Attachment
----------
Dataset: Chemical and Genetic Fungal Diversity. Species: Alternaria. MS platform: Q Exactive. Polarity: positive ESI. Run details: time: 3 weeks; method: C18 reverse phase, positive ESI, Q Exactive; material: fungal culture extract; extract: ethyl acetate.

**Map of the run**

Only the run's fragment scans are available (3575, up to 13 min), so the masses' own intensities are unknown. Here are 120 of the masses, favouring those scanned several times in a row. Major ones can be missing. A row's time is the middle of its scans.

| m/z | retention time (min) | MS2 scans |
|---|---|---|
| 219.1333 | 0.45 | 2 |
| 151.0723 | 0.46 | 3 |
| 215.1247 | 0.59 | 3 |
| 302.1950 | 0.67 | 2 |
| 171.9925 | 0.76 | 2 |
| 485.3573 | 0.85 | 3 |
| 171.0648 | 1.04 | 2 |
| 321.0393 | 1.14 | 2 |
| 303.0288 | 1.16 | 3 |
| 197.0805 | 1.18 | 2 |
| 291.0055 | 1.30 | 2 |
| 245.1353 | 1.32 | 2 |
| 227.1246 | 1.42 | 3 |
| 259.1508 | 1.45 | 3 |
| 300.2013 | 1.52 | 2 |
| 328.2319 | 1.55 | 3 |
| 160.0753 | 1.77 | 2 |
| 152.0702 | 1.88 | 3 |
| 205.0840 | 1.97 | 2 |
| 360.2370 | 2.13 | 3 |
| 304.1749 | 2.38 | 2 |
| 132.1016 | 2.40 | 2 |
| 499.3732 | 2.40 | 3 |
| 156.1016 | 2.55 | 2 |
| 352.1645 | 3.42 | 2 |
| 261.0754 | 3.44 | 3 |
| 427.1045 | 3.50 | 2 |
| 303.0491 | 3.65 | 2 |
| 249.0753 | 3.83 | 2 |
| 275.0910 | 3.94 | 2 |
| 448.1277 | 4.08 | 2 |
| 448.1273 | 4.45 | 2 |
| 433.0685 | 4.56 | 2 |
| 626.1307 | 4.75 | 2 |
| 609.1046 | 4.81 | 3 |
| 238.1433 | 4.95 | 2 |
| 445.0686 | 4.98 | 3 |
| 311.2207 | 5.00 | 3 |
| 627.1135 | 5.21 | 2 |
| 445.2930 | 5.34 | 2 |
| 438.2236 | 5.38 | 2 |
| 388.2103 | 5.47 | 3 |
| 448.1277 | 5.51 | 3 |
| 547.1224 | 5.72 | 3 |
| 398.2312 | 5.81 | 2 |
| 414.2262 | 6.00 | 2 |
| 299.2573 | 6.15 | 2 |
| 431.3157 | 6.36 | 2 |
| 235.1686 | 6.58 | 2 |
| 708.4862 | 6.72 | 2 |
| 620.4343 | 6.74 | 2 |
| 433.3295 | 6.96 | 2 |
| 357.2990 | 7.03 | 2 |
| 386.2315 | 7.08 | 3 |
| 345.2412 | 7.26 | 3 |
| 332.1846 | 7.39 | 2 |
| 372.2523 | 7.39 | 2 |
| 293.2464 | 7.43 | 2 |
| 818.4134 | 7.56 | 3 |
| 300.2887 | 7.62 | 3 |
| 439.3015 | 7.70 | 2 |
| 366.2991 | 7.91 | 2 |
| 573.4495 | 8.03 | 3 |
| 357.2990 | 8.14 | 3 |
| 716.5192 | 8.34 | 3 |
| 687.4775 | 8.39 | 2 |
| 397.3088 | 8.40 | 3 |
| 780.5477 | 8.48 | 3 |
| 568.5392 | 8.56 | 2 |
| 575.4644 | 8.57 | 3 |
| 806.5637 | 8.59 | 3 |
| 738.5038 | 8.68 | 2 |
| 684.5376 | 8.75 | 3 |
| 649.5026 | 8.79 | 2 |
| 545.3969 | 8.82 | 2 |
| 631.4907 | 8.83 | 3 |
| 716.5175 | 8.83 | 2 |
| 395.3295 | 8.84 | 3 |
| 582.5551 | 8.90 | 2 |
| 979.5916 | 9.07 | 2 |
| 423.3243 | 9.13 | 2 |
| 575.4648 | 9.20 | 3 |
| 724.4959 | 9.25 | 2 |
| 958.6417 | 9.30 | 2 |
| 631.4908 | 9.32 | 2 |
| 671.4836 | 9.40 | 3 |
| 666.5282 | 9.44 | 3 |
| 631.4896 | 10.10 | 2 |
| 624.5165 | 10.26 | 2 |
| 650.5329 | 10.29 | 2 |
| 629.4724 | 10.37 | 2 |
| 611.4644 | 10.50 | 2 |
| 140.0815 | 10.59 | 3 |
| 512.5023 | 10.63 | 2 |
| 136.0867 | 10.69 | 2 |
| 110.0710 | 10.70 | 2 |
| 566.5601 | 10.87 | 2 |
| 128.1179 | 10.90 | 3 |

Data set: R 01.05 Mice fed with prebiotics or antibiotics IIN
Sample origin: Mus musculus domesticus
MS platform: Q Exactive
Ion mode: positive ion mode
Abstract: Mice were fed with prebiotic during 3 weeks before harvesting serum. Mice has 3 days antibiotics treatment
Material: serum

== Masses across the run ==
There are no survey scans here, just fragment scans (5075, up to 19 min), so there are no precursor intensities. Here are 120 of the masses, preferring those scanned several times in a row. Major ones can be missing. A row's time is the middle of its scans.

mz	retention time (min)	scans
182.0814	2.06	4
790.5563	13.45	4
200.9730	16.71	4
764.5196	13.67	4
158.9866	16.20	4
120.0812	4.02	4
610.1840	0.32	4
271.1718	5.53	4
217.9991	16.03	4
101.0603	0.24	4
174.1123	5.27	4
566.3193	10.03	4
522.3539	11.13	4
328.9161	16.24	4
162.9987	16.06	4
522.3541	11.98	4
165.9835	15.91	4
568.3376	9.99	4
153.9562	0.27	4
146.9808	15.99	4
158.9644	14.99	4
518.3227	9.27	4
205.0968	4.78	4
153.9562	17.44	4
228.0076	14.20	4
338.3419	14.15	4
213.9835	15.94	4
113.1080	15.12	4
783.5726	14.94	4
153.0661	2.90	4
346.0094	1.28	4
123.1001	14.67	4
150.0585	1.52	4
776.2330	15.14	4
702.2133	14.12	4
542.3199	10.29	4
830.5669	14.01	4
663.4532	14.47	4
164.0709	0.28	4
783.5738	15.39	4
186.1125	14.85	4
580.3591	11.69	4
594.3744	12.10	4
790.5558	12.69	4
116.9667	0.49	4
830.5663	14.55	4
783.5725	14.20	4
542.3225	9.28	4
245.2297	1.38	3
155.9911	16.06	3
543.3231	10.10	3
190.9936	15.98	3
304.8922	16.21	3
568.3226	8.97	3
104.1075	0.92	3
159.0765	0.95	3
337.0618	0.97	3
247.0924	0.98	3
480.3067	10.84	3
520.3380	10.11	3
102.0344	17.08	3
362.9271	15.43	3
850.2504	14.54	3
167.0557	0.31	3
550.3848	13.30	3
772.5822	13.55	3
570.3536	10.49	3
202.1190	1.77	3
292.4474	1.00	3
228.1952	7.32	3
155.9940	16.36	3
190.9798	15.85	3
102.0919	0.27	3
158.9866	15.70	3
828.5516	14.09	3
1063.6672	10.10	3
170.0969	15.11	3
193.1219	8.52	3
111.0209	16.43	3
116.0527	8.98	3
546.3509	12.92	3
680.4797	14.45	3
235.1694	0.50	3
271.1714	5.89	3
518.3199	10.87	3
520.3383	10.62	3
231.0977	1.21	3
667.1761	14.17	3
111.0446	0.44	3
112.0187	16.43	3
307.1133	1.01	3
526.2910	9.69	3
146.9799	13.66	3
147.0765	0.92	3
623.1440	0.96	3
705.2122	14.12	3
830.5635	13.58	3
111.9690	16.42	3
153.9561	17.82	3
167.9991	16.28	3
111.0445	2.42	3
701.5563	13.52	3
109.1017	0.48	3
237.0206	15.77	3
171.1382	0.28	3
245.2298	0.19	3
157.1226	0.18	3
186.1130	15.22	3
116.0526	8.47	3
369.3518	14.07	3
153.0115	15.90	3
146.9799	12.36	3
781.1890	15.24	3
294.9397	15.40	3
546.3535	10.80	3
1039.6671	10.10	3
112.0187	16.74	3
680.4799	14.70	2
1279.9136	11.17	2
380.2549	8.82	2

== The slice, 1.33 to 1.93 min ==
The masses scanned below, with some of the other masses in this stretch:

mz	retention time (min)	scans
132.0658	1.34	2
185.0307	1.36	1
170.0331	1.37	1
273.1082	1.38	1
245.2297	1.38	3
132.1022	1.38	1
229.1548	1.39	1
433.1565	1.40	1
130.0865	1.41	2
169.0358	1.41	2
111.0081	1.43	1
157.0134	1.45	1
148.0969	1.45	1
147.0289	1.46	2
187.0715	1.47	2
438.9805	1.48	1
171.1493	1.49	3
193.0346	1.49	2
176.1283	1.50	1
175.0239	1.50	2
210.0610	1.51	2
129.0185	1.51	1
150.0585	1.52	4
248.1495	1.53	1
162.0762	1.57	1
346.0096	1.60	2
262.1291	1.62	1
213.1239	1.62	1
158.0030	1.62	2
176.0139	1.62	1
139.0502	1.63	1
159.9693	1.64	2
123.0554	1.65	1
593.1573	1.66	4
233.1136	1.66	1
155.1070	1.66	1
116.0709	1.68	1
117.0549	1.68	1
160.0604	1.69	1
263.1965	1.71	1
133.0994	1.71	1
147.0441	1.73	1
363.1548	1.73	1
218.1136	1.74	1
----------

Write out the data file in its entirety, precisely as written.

Dataset: Chemical and Genetic Fungal Diversity. Species: Alternaria. MS platform: Q Exactive. Polarity: positive ESI. Run details: time: 3 weeks; method: C18 reverse phase, positive ESI, Q Exactive; material: fungal culture extract; extract: ethyl acetate.

**Map of the run**

Only the run's fragment scans are available (3575, up to 13 min), so the masses' own intensities are unknown. Here are 120 of the masses, favouring those scanned several times in a row. Major ones can be missing. A row's time is the middle of its scans.

| m/z | retention time (min) | MS2 scans |
|---|---|---|
| 219.1333 | 0.45 | 2 |
| 151.0723 | 0.46 | 3 |
| 215.1247 | 0.59 | 3 |
| 302.1950 | 0.67 | 2 |
| 171.9925 | 0.76 | 2 |
| 485.3573 | 0.85 | 3 |
| 171.0648 | 1.04 | 2 |
| 321.0393 | 1.14 | 2 |
| 303.0288 | 1.16 | 3 |
| 197.0805 | 1.18 | 2 |
| 291.0055 | 1.30 | 2 |
| 245.1353 | 1.32 | 2 |
| 227.1246 | 1.42 | 3 |
| 259.1508 | 1.45 | 3 |
| 300.2013 | 1.52 | 2 |
| 328.2319 | 1.55 | 3 |
| 160.0753 | 1.77 | 2 |
| 152.0702 | 1.88 | 3 |
| 205.0840 | 1.97 | 2 |
| 360.2370 | 2.13 | 3 |
| 304.1749 | 2.38 | 2 |
| 132.1016 | 2.40 | 2 |
| 499.3732 | 2.40 | 3 |
| 156.1016 | 2.55 | 2 |
| 352.1645 | 3.42 | 2 |
| 261.0754 | 3.44 | 3 |
| 427.1045 | 3.50 | 2 |
| 303.0491 | 3.65 | 2 |
| 249.0753 | 3.83 | 2 |
| 275.0910 | 3.94 | 2 |
| 448.1277 | 4.08 | 2 |
| 448.1273 | 4.45 | 2 |
| 433.0685 | 4.56 | 2 |
| 626.1307 | 4.75 | 2 |
| 609.1046 | 4.81 | 3 |
| 238.1433 | 4.95 | 2 |
| 445.0686 | 4.98 | 3 |
| 311.2207 | 5.00 | 3 |
| 627.1135 | 5.21 | 2 |
| 445.2930 | 5.34 | 2 |
| 438.2236 | 5.38 | 2 |
| 388.2103 | 5.47 | 3 |
| 448.1277 | 5.51 | 3 |
| 547.1224 | 5.72 | 3 |
| 398.2312 | 5.81 | 2 |
| 414.2262 | 6.00 | 2 |
| 299.2573 | 6.15 | 2 |
| 431.3157 | 6.36 | 2 |
| 235.1686 | 6.58 | 2 |
| 708.4862 | 6.72 | 2 |
| 620.4343 | 6.74 | 2 |
| 433.3295 | 6.96 | 2 |
| 357.2990 | 7.03 | 2 |
| 386.2315 | 7.08 | 3 |
| 345.2412 | 7.26 | 3 |
| 332.1846 | 7.39 | 2 |
| 372.2523 | 7.39 | 2 |
| 293.2464 | 7.43 | 2 |
| 818.4134 | 7.56 | 3 |
| 300.2887 | 7.62 | 3 |
| 439.3015 | 7.70 | 2 |
| 366.2991 | 7.91 | 2 |
| 573.4495 | 8.03 | 3 |
| 357.2990 | 8.14 | 3 |
| 716.5192 | 8.34 | 3 |
| 687.4775 | 8.39 | 2 |
| 397.3088 | 8.40 | 3 |
| 780.5477 | 8.48 | 3 |
| 568.5392 | 8.56 | 2 |
| 575.4644 | 8.57 | 3 |
| 806.5637 | 8.59 | 3 |
| 738.5038 | 8.68 | 2 |
| 684.5376 | 8.75 | 3 |
| 649.5026 | 8.79 | 2 |
| 545.3969 | 8.82 | 2 |
| 631.4907 | 8.83 | 3 |
| 716.5175 | 8.83 | 2 |
| 395.3295 | 8.84 | 3 |
| 582.5551 | 8.90 | 2 |
| 979.5916 | 9.07 | 2 |
| 423.3243 | 9.13 | 2 |
| 575.4648 | 9.20 | 3 |
| 724.4959 | 9.25 | 2 |
| 958.6417 | 9.30 | 2 |
| 631.4908 | 9.32 | 2 |
| 671.4836 | 9.40 | 3 |
| 666.5282 | 9.44 | 3 |
| 631.4896 | 10.10 | 2 |
| 624.5165 | 10.26 | 2 |
| 650.5329 | 10.29 | 2 |
| 629.4724 | 10.37 | 2 |
| 611.4644 | 10.50 | 2 |
| 140.0815 | 10.59 | 3 |
| 512.5023 | 10.63 | 2 |
| 136.0867 | 10.69 | 2 |
| 110.0710 | 10.70 | 2 |
| 566.5601 | 10.87 | 2 |
| 128.1179 | 10.90 | 3 |

Data set: R 01.05 Mice fed with prebiotics or antibiotics IIN
Sample origin: Mus musculus domesticus
MS platform: Q Exactive
Ion mode: positive ion mode
Abstract: Mice were fed with prebiotic during 3 weeks before harvesting serum. Mice has 3 days antibiotics treatment
Material: serum

== Masses across the run ==
There are no survey scans here, just fragment scans (5075, up to 19 min), so there are no precursor intensities. Here are 120 of the masses, preferring those scanned several times in a row. Major ones can be missing. A row's time is the middle of its scans.

mz	retention time (min)	scans
182.0814	2.06	4
790.5563	13.45	4
200.9730	16.71	4
764.5196	13.67	4
158.9866	16.20	4
120.0812	4.02	4
610.1840	0.32	4
271.1718	5.53	4
217.9991	16.03	4
101.0603	0.24	4
174.1123	5.27	4
566.3193	10.03	4
522.3539	11.13	4
328.9161	16.24	4
162.9987	16.06	4
522.3541	11.98	4
165.9835	15.91	4
568.3376	9.99	4
153.9562	0.27	4
146.9808	15.99	4
158.9644	14.99	4
518.3227	9.27	4
205.0968	4.78	4
153.9562	17.44	4
228.0076	14.20	4
338.3419	14.15	4
213.9835	15.94	4
113.1080	15.12	4
783.5726	14.94	4
153.0661	2.90	4
346.0094	1.28	4
123.1001	14.67	4
150.0585	1.52	4
776.2330	15.14	4
702.2133	14.12	4
542.3199	10.29	4
830.5669	14.01	4
663.4532	14.47	4
164.0709	0.28	4
783.5738	15.39	4
186.1125	14.85	4
580.3591	11.69	4
594.3744	12.10	4
790.5558	12.69	4
116.9667	0.49	4
830.5663	14.55	4
783.5725	14.20	4
542.3225	9.28	4
245.2297	1.38	3
155.9911	16.06	3
543.3231	10.10	3
190.9936	15.98	3
304.8922	16.21	3
568.3226	8.97	3
104.1075	0.92	3
159.0765	0.95	3
337.0618	0.97	3
247.0924	0.98	3
480.3067	10.84	3
520.3380	10.11	3
102.0344	17.08	3
362.9271	15.43	3
850.2504	14.54	3
167.0557	0.31	3
550.3848	13.30	3
772.5822	13.55	3
570.3536	10.49	3
202.1190	1.77	3
292.4474	1.00	3
228.1952	7.32	3
155.9940	16.36	3
190.9798	15.85	3
102.0919	0.27	3
158.9866	15.70	3
828.5516	14.09	3
1063.6672	10.10	3
170.0969	15.11	3
193.1219	8.52	3
111.0209	16.43	3
116.0527	8.98	3
546.3509	12.92	3
680.4797	14.45	3
235.1694	0.50	3
271.1714	5.89	3
518.3199	10.87	3
520.3383	10.62	3
231.0977	1.21	3
667.1761	14.17	3
111.0446	0.44	3
112.0187	16.43	3
307.1133	1.01	3
526.2910	9.69	3
146.9799	13.66	3
147.0765	0.92	3
623.1440	0.96	3
705.2122	14.12	3
830.5635	13.58	3
111.9690	16.42	3
153.9561	17.82	3
167.9991	16.28	3
111.0445	2.42	3
701.5563	13.52	3
109.1017	0.48	3
237.0206	15.77	3
171.1382	0.28	3
245.2298	0.19	3
157.1226	0.18	3
186.1130	15.22	3
116.0526	8.47	3
369.3518	14.07	3
153.0115	15.90	3
146.9799	12.36	3
781.1890	15.24	3
294.9397	15.40	3
546.3535	10.80	3
1039.6671	10.10	3
112.0187	16.74	3
680.4799	14.70	2
1279.9136	11.17	2
380.2549	8.82	2

== The slice, 1.33 to 1.93 min ==
The masses scanned below, with some of the other masses in this stretch:

mz	retention time (min)	scans
132.0658	1.34	2
185.0307	1.36	1
170.0331	1.37	1
273.1082	1.38	1
245.2297	1.38	3
132.1022	1.38	1
229.1548	1.39	1
433.1565	1.40	1
130.0865	1.41	2
169.0358	1.41	2
111.0081	1.43	1
157.0134	1.45	1
148.0969	1.45	1
147.0289	1.46	2
187.0715	1.47	2
438.9805	1.48	1
171.1493	1.49	3
193.0346	1.49	2
176.1283	1.50	1
175.0239	1.50	2
210.0610	1.51	2
129.0185	1.51	1
150.0585	1.52	4
248.1495	1.53	1
162.0762	1.57	1
346.0096	1.60	2
262.1291	1.62	1
213.1239	1.62	1
158.0030	1.62	2
176.0139	1.62	1
139.0502	1.63	1
159.9693	1.64	2
123.0554	1.65	1
593.1573	1.66	4
233.1136	1.66	1
155.1070	1.66	1
116.0709	1.68	1
117.0549	1.68	1
160.0604	1.69	1
263.1965	1.71	1
133.0994	1.71	1
147.0441	1.73	1
363.1548	1.73	1
218.1136	1.74	1